Selling in Sensitive Times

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Hey, your hosts (should) know all about this!

If you are a supplier to the casino industry, sending out “sales messages” can ruin your business and destroy relationships rather than generate new business if not approached carefully. Even if you know your product can truly help the casino and time is of the essence – a poorly timed message can be extremely detrimental.

With the current pandemic and how it has affected businesses all over the world, proper communication is more important than ever. Nearly everyone is struggling to keep their business afloat, but we can’t panic. We have been offered a unique situation. One in which we can reset how we have previously done business and to quote Raving Partner, Steve Dahle, “be bold.”

There are basics that anyone who is “selling” to a customer should follow. The hardline, arm twisting, high pressure “hard sell” tactics some use work only on a very small percentage of people. For the majority, it is a huge turn-off. This is true for both the person calling as well as the one receiving the call. When you are more concerned about “making the sale” instead of actually getting to know the basics – Who am I talking to? How do they communicate? What is important to the person I am talking to? How can I help them? – your calls will not be answered or returned.

Communication is key in every situation; in personal relationships, business relationships and even in just casual conversation. We all fail at this daily! Clear communication is what will determine the difference between customer satisfaction or customer loyalty. People are looking at how you do business NOW more than ever before. From how you are treating your guests (and team members) to how you are communicating with them. They will determine who they will do business with based on what you are doing.

Use this time to improve your communication skills by using these simple steps:

Introduction

The first critical step in communication is to initiate or establish a relationship. This is the first time where you don’t have a thousand things going on at the same time. So, relax and introduce yourself, get the customer’s name if it’s not known, and perform “cut-in” procedures. Set the stage with a proper introductory period.

Touch and Read

Find a way to touch the customer that allows you to read them. Ask if it’s a good time to talk. Do they want to visit, chat, spend time with you? Are they in a hurry, don’t want to be bothered, want their space? Are they in a playful mood, upset, happy? By reading the other person, you develop cues as to how to handle them during your sales pitch or call. If it isn’t a good time, find out when you can call back!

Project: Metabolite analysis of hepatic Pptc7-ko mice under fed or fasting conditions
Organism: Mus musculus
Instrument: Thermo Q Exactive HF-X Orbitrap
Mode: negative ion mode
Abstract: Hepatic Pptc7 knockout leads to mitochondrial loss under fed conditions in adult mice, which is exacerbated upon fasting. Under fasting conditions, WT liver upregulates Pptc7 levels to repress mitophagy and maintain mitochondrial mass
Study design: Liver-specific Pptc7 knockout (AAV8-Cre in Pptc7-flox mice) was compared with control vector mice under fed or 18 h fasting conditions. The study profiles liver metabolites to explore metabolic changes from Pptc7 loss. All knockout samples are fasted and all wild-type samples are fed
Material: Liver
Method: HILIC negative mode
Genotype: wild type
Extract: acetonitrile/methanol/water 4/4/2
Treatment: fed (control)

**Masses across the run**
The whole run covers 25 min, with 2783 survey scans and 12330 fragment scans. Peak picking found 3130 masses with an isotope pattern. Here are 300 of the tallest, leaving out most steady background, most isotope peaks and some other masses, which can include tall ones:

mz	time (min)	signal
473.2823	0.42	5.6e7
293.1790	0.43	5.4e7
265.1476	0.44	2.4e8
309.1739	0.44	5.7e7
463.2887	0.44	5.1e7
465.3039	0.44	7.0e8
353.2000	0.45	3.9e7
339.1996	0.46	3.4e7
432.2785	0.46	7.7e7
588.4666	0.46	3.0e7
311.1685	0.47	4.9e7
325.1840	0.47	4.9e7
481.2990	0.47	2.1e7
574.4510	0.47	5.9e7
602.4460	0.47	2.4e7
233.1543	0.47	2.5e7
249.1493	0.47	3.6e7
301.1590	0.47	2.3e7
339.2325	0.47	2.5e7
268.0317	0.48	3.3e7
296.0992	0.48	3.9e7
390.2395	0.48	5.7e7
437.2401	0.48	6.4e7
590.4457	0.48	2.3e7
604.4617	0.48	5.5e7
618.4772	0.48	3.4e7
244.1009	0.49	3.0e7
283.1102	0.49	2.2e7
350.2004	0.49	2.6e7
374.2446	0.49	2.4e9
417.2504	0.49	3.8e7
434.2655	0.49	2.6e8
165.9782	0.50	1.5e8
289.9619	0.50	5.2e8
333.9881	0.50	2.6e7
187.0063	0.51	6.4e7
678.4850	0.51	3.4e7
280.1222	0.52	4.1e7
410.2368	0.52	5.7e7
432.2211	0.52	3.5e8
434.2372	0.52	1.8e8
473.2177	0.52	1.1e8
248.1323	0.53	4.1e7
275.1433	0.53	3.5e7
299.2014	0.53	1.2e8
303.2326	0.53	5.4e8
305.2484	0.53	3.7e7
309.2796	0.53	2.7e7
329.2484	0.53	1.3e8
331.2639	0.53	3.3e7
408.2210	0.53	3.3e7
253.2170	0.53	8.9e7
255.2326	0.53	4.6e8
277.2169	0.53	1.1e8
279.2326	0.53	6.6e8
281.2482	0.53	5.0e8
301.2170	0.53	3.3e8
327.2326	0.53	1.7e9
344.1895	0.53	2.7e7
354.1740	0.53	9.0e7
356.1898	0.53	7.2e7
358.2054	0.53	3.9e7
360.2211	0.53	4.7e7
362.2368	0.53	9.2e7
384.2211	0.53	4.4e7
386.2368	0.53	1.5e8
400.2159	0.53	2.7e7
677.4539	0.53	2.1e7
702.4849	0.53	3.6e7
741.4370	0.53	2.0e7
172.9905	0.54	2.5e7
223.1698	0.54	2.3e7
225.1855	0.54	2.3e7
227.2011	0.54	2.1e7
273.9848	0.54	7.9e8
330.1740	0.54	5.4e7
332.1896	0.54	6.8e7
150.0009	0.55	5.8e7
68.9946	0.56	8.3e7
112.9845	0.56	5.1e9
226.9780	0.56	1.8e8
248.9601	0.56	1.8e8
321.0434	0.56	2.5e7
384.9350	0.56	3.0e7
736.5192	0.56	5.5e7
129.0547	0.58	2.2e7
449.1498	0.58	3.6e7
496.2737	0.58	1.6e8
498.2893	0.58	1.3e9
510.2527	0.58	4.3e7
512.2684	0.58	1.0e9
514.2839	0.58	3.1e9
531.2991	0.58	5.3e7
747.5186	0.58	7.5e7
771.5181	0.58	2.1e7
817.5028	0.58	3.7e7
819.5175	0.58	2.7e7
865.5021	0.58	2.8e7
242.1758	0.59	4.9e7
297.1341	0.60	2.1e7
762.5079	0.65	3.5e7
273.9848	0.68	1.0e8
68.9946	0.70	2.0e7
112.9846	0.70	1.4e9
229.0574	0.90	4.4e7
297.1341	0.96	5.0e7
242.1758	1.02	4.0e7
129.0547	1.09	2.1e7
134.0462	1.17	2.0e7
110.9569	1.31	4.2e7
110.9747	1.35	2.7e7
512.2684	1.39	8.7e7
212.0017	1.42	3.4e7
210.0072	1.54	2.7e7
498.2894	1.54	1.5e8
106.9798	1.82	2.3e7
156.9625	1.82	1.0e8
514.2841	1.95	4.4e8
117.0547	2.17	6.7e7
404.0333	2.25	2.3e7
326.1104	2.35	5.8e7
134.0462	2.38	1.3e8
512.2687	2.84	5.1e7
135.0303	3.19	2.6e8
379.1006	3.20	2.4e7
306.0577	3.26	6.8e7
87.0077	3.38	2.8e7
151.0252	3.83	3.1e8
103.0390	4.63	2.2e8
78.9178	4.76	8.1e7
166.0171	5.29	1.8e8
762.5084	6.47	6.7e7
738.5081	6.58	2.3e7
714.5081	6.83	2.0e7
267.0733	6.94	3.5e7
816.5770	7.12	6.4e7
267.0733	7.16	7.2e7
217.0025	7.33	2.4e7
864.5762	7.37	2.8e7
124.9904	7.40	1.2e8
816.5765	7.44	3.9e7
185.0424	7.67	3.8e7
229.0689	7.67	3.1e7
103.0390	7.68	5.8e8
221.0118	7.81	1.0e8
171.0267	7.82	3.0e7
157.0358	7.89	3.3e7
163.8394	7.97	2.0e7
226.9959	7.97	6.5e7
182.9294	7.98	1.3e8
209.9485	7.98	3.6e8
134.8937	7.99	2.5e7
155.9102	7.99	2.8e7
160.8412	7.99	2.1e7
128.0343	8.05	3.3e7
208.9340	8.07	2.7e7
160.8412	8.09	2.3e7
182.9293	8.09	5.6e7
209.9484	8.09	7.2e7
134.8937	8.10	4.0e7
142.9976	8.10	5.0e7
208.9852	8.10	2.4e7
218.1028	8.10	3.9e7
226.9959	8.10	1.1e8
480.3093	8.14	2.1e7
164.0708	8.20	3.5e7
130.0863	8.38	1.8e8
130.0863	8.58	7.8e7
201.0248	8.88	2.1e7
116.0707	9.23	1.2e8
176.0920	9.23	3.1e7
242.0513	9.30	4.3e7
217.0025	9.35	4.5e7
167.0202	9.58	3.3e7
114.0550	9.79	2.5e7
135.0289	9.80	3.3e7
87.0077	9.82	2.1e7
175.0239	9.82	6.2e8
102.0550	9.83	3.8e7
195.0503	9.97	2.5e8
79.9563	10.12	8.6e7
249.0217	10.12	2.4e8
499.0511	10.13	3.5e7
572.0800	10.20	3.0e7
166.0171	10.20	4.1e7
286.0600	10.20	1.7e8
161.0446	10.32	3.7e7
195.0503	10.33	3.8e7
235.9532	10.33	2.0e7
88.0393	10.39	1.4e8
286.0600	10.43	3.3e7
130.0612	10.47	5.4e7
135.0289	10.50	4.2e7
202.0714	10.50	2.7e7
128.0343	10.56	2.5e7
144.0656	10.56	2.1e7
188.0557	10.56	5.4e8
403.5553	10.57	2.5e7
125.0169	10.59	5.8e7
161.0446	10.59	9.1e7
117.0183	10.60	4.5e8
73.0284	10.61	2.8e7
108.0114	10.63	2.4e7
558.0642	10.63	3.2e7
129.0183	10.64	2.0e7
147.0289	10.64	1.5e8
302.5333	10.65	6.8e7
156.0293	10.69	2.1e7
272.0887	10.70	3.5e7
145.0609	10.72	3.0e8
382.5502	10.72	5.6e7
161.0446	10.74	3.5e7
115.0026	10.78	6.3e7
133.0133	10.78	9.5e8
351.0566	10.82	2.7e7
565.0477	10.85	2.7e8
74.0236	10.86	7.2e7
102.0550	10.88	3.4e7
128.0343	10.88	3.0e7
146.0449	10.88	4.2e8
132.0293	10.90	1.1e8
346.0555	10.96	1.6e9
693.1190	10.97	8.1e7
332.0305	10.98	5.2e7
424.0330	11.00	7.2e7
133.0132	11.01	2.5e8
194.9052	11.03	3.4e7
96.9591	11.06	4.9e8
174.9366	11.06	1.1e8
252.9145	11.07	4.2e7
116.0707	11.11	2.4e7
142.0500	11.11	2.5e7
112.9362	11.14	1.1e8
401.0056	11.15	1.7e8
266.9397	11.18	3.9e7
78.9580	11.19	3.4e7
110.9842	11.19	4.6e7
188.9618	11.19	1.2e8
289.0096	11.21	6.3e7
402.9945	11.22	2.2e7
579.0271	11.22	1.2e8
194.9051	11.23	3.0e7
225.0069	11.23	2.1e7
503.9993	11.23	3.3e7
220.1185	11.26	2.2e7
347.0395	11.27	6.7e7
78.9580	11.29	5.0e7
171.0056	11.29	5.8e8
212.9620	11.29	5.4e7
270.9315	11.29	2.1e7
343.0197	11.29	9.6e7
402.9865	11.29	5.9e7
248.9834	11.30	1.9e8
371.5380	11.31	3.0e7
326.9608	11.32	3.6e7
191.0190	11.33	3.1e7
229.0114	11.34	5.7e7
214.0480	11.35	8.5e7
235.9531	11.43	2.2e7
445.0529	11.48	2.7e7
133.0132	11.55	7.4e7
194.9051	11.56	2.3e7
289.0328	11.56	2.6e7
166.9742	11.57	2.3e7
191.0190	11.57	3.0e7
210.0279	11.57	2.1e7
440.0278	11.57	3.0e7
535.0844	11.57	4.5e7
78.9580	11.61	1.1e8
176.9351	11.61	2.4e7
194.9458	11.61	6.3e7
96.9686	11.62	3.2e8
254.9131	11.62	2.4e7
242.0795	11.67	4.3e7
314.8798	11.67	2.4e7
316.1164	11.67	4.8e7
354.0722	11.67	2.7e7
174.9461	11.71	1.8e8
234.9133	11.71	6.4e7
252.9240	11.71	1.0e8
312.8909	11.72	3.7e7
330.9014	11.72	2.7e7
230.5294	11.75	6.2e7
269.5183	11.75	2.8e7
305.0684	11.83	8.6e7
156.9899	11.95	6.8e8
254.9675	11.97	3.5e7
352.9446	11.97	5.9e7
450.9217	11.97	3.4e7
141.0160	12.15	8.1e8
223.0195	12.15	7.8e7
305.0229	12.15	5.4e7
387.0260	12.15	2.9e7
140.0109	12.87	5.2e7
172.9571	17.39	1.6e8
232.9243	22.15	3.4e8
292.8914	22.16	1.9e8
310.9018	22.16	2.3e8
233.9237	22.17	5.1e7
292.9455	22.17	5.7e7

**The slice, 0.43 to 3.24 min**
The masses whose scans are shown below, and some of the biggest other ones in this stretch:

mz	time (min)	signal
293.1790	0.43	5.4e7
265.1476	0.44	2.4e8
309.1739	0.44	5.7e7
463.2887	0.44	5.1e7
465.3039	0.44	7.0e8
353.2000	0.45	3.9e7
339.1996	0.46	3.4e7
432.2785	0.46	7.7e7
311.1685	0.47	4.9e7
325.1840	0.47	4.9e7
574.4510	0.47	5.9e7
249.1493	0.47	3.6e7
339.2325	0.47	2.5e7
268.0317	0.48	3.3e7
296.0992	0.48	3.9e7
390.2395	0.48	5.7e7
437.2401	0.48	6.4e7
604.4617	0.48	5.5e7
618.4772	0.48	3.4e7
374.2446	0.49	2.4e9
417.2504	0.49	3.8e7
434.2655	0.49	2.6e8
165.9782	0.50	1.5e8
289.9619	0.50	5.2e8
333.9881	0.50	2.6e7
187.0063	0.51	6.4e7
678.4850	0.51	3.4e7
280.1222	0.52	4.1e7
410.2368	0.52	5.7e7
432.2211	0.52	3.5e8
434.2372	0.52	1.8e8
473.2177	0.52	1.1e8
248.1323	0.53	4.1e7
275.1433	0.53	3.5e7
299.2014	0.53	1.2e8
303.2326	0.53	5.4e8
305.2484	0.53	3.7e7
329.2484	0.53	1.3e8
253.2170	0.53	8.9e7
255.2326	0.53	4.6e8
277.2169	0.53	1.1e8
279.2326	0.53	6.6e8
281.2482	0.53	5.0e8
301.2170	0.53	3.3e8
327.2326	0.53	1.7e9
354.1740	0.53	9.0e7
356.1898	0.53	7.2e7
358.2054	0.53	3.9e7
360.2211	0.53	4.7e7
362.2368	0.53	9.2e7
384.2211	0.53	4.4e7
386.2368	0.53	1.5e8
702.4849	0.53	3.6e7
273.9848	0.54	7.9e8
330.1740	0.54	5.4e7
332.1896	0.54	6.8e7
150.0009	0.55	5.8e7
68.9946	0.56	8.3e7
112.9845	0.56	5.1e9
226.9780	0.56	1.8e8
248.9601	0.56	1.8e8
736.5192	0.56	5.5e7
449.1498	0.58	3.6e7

Find Commonality

We all have one thing in common right now, Covid-19. We are all dealing with this crisis in different ways. So, ask questions:

  • How are you doing?
  • What do you miss?
  • How are you staying busy?
  • What are your expectations when we reopen?

Then, listen! Use any new information as a way to lead the conversation or create a future touch point. This is true no matter if we are dealing with a unique worldwide pandemic or if it’s “business as usual” … ASK, LISTEN, LEAD! Important tip: take notes!

Recognize Opportunities (or the lack there of)

Did they mention something that you can help them with? Is this an opening to share a product or service that can help them? If you didn’t see an opportunity to “sell,” that is FINE! It’s about the customer, not you! Use what you know, to schedule a follow-up call to check-in. It should never be “one and done” when communicating with anyone. Always look for opportunities to keep in touch. Communication should be ongoing and never ending. If you are only calling when you want something (a sale), you are making a big mistake.

Again, people are much more apt to do business with you when they feel you care about them, their needs, and don’t treat them like a number. This is also true with your team members. Are you just relying on them to call a hot line or are you actually calling each person in your department to update them, ask how they are doing, or just saying hello?

It doesn’t matter who your customer is, either a paying guest or part of your team. Everyone wants to know that their needs, wants, and expectations are just as important to you as making that sale or revenue. Those businesses who demonstrate that concern and care through clear, consistent communication will see success when this is all over.

Janet Hawk

Janet Hawk